Mr. Bloomberg, we are not your employees, and this city is not a business. Contrary to your attitude, you do not have full and complete control of the population of this city, and we will not stand for, nor will we “get used to”, a damned thing we don’t want to see, and you will do very well to remember it.

Your illegal third term did not go unnoticed. Nor did your continued mismanagement of the MTA. I, for one, would like to know what percentage of the MTA’s profit goes into your pockets, because so far, the fares are increasing, the service is steadily declining, and projects that have been started years ago are no closer to being completed. There has already been one transit strike, and if you hadn’t noticed, this city is as reliant on its public transit as a person relies on air to breathe. This is the one system that you cannot afford to run into the ground – no pun intended – and yet you’re doing so anyway.

Mr. Bloomberg, your administrative skills are deplorable. Point blank, you don’t have a damned clue what you’re doing with this city. There will always be a class stratification in every big city, there will always be the haves and the have-nots, but in a city where the have-nots greatly outnumber the haves, and have some of the widest income gaps, I would imagine that you’d want to avoid making them angry. Like as not, they can vote, and no one on either side of the income gap is okay with their privacy being invaded without due cause.

If you knew what you were doing, then a 1BR in South Brooklyn would never have been allowed to reach over $900 in price per month.

You’re no mayor of mine, Mr. Bloomberg. I did not vote for you. I definitely did not agree with your third term. And no Broadway show that you can suggest erases the fact that right now, teachers and social workers burn out and have PTSD by route of their jobs, the subway service has been steadily declining, and people are being priced out of even the boonies – and that it’s all happening on your watch. Your tacit tolerance tells me that you’re A-OK with it.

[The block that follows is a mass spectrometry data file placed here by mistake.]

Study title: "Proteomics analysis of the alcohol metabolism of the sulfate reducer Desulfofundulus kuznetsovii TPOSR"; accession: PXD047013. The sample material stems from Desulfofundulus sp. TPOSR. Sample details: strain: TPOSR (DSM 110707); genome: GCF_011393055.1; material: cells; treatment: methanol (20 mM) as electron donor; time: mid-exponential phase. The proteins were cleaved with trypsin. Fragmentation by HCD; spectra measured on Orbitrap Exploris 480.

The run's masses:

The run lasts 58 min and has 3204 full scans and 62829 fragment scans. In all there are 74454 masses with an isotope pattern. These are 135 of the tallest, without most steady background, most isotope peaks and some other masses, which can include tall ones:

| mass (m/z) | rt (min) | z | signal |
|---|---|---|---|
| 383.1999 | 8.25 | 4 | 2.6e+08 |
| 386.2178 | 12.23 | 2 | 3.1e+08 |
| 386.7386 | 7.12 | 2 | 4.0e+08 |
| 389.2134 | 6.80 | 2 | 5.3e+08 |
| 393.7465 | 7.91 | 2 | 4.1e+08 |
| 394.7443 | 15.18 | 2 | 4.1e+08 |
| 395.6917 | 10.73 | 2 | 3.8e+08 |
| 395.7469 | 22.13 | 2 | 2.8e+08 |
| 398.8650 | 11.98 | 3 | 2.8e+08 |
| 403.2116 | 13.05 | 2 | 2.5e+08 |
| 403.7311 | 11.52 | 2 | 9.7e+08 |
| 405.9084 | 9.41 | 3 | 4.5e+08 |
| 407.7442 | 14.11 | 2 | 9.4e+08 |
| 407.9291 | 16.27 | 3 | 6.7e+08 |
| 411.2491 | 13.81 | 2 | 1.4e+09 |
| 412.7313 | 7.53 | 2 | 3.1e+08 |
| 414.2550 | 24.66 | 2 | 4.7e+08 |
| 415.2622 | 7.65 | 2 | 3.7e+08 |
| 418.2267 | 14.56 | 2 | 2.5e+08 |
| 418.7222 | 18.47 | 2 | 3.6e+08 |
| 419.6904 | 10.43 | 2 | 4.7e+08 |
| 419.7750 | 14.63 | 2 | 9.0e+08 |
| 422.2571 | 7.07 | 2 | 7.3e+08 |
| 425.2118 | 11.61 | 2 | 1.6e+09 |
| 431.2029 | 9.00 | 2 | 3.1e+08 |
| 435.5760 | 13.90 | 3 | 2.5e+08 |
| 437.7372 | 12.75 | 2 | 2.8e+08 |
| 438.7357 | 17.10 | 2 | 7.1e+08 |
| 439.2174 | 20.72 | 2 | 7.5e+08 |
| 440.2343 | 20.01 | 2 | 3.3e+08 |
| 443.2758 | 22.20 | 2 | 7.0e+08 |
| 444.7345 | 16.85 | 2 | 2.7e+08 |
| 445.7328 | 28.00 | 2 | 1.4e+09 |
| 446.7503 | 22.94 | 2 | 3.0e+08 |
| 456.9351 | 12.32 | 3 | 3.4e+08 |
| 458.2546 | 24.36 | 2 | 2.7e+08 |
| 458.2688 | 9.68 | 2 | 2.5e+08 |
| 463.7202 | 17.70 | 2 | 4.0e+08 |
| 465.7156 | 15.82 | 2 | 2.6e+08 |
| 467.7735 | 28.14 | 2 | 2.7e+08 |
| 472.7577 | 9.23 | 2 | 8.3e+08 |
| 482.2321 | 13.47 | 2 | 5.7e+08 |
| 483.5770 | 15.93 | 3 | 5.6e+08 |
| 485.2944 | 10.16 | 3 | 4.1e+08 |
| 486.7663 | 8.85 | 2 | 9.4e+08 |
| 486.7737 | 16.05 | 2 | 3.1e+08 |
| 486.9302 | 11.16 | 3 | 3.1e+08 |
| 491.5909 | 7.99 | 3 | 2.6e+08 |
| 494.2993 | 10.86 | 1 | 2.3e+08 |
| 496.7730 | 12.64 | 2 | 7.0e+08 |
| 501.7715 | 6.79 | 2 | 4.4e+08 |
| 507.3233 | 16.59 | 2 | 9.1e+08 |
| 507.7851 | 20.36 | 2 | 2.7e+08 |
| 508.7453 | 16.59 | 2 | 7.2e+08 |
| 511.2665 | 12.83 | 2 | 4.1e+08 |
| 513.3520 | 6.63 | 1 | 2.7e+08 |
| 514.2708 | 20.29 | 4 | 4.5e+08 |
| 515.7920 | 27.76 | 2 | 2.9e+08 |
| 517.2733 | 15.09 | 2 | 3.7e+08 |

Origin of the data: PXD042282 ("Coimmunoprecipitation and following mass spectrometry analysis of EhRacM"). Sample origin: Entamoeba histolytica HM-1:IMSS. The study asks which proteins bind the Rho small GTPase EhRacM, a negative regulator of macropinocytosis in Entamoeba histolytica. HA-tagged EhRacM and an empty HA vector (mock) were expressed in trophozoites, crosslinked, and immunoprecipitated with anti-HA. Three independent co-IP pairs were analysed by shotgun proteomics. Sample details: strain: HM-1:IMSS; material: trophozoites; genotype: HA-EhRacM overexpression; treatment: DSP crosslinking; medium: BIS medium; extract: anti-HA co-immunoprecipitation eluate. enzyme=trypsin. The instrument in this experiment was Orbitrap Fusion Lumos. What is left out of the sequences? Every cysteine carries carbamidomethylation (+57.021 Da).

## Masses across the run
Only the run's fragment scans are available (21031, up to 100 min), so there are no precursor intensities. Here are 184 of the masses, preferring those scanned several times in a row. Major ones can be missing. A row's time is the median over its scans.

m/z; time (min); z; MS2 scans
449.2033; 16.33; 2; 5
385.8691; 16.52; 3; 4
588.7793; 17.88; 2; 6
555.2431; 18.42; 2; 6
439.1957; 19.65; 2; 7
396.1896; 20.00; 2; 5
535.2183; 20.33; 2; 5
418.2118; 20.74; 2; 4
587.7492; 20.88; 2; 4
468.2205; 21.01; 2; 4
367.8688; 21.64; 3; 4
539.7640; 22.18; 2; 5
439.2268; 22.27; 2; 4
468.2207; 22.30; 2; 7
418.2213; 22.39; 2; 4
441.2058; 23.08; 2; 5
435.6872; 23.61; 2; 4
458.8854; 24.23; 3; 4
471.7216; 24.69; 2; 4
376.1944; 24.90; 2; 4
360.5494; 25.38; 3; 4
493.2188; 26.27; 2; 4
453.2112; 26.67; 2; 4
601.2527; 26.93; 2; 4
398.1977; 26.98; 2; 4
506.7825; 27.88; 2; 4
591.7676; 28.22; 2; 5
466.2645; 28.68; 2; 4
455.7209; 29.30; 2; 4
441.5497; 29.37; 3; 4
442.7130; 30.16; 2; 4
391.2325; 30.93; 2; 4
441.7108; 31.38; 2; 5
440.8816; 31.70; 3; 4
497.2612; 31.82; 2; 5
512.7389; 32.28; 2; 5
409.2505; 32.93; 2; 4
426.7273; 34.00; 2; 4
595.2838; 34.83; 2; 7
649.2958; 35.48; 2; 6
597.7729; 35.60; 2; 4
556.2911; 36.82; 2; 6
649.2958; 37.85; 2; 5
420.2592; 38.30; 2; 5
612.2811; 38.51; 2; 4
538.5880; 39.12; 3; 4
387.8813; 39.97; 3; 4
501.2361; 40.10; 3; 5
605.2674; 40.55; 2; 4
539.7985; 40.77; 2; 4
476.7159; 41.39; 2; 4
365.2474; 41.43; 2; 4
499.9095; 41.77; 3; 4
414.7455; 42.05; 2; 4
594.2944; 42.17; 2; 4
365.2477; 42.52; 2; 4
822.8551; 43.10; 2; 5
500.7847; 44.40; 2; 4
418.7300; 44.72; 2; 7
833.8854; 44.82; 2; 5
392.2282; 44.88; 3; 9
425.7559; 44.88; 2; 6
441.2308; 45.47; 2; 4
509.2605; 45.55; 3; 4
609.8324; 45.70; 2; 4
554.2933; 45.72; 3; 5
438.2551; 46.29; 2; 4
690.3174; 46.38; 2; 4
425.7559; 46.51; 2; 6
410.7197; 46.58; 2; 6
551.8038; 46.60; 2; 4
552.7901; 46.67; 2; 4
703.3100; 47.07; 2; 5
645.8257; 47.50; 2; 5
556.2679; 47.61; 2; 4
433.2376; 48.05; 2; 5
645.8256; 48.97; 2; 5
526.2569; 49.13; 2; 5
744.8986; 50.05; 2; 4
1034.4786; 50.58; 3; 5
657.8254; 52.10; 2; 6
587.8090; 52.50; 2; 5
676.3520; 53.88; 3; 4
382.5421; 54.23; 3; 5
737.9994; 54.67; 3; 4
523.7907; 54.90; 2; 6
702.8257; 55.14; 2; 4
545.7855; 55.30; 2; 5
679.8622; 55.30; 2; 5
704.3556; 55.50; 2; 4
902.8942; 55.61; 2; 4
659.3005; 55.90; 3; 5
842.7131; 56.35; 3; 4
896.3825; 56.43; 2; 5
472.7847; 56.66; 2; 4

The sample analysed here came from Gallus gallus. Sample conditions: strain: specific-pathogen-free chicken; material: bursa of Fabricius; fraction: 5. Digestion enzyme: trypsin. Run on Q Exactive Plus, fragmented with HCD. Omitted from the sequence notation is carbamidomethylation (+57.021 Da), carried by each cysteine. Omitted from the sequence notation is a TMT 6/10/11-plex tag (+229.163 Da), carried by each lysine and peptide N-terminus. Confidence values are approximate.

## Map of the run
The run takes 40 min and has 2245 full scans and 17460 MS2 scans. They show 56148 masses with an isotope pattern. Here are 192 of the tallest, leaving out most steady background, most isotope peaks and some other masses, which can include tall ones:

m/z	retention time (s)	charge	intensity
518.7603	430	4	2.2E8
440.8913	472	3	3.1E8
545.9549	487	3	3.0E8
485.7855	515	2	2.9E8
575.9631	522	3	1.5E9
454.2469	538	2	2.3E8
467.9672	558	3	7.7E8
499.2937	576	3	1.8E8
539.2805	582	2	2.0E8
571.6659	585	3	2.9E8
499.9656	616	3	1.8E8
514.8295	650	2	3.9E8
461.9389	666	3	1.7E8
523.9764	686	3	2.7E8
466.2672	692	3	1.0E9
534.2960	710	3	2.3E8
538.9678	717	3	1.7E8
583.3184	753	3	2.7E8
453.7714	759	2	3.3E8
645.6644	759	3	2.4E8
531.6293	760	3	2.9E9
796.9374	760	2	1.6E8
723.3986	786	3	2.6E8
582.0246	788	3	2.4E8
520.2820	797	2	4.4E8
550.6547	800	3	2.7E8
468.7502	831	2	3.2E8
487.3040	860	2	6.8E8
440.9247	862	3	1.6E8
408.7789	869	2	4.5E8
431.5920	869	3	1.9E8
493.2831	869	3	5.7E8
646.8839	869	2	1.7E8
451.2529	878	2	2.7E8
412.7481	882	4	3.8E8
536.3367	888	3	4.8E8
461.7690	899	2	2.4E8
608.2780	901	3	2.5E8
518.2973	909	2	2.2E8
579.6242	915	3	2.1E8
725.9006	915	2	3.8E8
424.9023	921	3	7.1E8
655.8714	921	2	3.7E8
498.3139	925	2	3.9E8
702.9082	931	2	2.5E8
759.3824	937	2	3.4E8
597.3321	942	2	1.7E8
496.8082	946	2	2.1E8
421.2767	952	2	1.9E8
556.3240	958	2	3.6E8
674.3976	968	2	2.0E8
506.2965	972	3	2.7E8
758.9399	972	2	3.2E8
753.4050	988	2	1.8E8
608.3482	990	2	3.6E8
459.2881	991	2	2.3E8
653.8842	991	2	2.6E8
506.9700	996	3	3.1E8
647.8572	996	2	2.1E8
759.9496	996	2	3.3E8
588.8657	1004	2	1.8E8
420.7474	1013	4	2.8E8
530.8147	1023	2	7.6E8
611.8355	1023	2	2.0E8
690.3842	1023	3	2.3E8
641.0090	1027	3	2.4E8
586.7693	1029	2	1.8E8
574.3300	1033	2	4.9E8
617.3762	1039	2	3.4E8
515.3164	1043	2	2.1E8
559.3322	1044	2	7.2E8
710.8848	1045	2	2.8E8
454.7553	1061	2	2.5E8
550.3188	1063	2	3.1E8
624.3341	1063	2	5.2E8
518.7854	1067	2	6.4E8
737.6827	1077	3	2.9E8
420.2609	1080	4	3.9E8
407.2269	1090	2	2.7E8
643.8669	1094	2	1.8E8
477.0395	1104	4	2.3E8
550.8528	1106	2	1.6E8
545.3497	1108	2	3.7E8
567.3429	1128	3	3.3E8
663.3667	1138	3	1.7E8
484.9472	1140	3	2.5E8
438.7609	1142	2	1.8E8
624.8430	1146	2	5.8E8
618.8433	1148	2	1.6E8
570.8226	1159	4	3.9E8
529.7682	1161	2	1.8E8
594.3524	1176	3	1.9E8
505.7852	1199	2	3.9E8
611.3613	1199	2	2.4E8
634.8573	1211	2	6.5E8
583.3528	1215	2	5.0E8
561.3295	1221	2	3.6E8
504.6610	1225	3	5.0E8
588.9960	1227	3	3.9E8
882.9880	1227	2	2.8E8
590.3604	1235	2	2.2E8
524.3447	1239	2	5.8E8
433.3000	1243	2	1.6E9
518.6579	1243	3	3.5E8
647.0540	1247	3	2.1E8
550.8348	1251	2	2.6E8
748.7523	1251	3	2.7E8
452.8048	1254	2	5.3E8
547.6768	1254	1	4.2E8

Unless you want a return of the 1890s Gilded Age-era tenements – which, come to think of it, might be your end goal after all – buck up, put on your big-boy pants, and do your damned job. If you’re not okay with the way things are for the lower denominator of your constituents, start actually doing something about it.

Otherwise, get the hell out and give the job to someone who will.

No love whatsoever,


Oh, MTA….

Apparently, we’re looking at rate hikes again.

From what I gather, this means that the service does not change, which honestly blows. The last MTA fare hike was accompanied by a cutback in service that made rush hour in NYC more of the special brand of hell than it already was. To say I’m cheesed off at this is an understatement. I already find it difficult to warrant paying $104 for a monthly MetroCard. $112 isn’t that much of an increase, but considering that it wasn’t that long ago that it was $89, I’m annoyed.

Seriously. That organization in NYC is not hurting for cash. I would love to be the person who audits their books. Seriously, I’d love to do that. Even as a freelancer, even for meager to no pay. Please, someone, send me the bookkeeping files for the Metropolitan Transit Authority so I can actually see where the money is going.

On one hand, I already know where it’s going: service restorations post-Sandy. It will take a ton of time and money to rebuild the Broad Channel rail bridge in Queens, and if we now have to hurricane-proof NYC subway, then guess what: that’s not free. I will never begrudge a union employee their money either; if not for unions, we’d still have perfectly legalized child labor. On the other hand, we get a rate hike every year, service has gone from passably reliable to crap, and the MTA’s new advertise-on-MetroCard campaign is projected to net them a nice and tidy sum in just the first fiscal quarter of 2013. Where is this money going?